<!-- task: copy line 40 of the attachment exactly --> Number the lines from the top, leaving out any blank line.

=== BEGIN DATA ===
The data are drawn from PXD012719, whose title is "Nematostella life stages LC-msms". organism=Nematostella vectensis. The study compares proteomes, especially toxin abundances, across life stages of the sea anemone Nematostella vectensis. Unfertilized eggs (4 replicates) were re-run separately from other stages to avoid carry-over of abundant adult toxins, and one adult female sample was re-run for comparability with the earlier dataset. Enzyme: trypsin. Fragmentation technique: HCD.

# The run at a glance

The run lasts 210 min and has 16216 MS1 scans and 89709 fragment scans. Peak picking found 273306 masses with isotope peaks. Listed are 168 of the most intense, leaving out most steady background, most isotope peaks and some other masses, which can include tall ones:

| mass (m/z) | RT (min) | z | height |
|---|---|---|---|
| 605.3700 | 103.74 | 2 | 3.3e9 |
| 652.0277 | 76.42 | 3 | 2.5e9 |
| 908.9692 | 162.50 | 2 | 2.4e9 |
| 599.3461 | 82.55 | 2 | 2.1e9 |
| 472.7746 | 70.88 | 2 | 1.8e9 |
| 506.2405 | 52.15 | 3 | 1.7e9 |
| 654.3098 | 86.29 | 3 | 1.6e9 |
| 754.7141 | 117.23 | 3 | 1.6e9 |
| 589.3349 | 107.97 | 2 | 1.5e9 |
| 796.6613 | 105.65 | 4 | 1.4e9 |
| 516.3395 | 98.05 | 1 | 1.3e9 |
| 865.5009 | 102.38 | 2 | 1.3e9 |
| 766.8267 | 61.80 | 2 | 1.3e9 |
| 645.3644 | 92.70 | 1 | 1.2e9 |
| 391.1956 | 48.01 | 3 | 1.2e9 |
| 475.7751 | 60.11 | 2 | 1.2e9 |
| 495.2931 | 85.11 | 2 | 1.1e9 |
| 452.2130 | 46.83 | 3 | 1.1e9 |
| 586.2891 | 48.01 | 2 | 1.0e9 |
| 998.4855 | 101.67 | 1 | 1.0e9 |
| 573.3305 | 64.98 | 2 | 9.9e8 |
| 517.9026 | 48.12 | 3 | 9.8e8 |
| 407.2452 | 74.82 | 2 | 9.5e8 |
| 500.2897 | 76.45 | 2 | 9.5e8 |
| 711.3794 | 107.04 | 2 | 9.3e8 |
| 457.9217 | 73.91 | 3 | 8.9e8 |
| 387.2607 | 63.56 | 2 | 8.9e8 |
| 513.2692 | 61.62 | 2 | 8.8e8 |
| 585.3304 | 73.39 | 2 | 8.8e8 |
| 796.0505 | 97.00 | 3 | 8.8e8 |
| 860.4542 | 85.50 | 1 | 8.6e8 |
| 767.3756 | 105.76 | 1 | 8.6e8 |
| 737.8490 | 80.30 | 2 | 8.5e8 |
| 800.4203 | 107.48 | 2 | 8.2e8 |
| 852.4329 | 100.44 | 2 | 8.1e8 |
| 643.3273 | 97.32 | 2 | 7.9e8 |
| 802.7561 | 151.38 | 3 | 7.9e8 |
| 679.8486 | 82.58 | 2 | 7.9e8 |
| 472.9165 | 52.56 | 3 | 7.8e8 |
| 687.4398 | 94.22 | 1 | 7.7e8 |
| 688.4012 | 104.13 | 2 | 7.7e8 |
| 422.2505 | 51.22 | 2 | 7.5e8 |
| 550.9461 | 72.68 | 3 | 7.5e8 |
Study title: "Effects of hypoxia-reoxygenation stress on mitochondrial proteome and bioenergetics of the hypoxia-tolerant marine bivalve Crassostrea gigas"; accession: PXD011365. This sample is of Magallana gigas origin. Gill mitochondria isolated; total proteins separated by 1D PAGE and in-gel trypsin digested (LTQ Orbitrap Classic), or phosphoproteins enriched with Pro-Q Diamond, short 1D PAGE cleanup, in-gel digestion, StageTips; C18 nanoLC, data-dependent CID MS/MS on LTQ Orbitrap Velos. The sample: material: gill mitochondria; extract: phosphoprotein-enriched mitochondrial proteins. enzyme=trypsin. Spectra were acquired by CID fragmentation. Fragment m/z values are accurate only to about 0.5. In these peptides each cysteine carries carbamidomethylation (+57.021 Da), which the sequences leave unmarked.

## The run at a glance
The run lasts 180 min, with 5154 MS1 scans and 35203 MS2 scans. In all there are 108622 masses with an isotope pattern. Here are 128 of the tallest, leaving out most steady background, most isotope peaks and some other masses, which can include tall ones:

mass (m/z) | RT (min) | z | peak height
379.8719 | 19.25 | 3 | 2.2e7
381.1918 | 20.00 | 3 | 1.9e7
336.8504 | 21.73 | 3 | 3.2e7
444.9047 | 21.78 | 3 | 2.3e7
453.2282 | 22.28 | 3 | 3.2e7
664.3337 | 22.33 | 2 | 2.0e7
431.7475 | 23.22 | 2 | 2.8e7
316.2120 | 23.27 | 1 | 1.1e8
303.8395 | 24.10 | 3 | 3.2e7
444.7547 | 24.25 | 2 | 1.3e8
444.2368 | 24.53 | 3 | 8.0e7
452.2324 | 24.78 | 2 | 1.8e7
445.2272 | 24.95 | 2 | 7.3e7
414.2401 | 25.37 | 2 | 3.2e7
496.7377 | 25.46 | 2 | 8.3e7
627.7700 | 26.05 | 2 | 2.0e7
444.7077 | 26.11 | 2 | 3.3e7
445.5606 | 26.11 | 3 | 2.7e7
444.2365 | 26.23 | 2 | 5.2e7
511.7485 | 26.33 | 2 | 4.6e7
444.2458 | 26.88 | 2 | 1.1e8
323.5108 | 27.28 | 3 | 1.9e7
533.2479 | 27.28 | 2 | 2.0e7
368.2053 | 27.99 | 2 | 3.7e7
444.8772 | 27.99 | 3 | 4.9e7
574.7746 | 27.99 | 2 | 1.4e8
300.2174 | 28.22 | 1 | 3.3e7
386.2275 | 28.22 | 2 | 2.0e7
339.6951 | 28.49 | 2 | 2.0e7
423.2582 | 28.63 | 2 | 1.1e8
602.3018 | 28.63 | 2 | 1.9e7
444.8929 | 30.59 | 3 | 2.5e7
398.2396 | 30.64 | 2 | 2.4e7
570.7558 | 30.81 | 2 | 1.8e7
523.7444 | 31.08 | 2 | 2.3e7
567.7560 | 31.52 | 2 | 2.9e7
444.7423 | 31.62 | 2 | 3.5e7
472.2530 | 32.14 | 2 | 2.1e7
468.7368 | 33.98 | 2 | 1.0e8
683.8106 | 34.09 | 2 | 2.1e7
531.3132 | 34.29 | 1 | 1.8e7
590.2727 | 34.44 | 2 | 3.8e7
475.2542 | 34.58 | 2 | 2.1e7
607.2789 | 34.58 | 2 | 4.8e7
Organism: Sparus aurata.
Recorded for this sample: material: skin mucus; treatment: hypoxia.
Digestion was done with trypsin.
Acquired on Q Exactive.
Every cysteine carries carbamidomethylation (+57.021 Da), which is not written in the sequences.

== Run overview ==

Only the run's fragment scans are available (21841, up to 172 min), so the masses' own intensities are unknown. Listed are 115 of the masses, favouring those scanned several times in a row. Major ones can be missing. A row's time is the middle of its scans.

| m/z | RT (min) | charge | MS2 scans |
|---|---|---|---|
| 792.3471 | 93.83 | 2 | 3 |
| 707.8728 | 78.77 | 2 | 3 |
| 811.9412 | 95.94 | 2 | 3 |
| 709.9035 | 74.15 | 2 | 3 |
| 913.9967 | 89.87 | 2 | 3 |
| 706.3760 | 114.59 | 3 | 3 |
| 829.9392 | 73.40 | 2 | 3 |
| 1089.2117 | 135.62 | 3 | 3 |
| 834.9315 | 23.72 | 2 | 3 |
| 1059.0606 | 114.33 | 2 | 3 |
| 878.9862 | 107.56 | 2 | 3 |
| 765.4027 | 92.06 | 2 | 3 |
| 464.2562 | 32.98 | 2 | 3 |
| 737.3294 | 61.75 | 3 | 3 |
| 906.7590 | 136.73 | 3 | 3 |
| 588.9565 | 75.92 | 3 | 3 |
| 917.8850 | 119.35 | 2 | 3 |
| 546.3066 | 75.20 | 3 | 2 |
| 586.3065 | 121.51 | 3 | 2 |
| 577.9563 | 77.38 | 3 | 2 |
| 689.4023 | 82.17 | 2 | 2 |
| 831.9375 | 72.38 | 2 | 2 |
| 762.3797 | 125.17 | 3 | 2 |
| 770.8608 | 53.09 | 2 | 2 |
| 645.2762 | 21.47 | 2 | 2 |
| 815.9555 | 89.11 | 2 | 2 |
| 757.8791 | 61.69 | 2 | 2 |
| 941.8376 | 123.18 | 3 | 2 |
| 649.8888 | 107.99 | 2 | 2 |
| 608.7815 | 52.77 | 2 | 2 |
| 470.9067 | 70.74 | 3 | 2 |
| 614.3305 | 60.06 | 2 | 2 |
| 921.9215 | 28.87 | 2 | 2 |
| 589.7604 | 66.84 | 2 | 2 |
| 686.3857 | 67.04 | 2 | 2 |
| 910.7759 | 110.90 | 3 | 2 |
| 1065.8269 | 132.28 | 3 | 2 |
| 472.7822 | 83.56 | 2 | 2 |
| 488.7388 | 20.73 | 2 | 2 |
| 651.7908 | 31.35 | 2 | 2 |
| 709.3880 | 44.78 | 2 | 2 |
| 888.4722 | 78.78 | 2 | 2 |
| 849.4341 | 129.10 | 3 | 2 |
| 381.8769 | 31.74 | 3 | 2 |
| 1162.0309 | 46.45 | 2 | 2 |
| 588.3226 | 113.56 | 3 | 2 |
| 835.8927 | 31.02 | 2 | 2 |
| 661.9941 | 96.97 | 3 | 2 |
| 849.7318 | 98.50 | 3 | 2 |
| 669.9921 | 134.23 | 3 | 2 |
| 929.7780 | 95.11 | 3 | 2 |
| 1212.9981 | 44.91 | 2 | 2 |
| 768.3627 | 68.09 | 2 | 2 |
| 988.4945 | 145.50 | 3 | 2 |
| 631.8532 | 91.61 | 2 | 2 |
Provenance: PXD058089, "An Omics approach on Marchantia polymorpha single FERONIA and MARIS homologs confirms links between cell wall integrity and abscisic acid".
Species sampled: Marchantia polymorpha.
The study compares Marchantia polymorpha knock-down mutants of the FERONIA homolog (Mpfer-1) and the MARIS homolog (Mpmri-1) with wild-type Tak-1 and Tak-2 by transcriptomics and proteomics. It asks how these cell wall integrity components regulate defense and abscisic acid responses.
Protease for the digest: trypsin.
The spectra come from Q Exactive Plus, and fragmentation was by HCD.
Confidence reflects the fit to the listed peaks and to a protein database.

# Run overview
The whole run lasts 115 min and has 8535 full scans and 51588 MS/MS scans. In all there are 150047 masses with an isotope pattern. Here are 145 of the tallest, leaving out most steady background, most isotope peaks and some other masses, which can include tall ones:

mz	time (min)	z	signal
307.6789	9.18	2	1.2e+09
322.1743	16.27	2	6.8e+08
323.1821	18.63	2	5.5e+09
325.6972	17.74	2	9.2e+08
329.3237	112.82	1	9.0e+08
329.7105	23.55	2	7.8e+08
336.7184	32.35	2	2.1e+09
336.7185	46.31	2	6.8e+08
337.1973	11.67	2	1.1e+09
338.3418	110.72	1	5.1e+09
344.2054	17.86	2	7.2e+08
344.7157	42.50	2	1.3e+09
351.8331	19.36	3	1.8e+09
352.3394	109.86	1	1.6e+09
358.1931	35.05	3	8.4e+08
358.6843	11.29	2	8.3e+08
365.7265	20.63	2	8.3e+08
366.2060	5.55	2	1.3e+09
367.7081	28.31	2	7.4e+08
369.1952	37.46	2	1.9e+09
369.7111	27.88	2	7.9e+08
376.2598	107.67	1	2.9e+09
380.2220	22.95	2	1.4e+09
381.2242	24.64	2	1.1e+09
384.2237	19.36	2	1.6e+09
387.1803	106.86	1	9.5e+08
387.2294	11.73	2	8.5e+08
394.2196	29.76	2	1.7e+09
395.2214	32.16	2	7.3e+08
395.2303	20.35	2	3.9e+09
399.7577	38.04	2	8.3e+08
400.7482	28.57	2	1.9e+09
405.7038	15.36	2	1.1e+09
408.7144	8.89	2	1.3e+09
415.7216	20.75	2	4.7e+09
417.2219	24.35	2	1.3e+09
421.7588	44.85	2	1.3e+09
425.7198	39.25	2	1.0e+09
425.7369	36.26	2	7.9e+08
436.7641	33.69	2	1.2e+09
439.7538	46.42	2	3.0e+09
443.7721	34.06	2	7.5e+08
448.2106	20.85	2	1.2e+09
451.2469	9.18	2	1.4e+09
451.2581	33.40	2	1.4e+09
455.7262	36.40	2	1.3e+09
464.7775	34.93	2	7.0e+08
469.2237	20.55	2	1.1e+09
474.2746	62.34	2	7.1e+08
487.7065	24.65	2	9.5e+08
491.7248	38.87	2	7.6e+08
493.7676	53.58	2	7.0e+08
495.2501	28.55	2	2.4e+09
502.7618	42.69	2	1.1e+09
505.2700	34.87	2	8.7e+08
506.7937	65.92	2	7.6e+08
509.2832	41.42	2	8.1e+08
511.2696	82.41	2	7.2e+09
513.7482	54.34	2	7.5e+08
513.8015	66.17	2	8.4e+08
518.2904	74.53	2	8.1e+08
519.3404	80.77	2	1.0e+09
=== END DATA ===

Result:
| 852.4329 | 100.44 | 2 | 8.1e8 |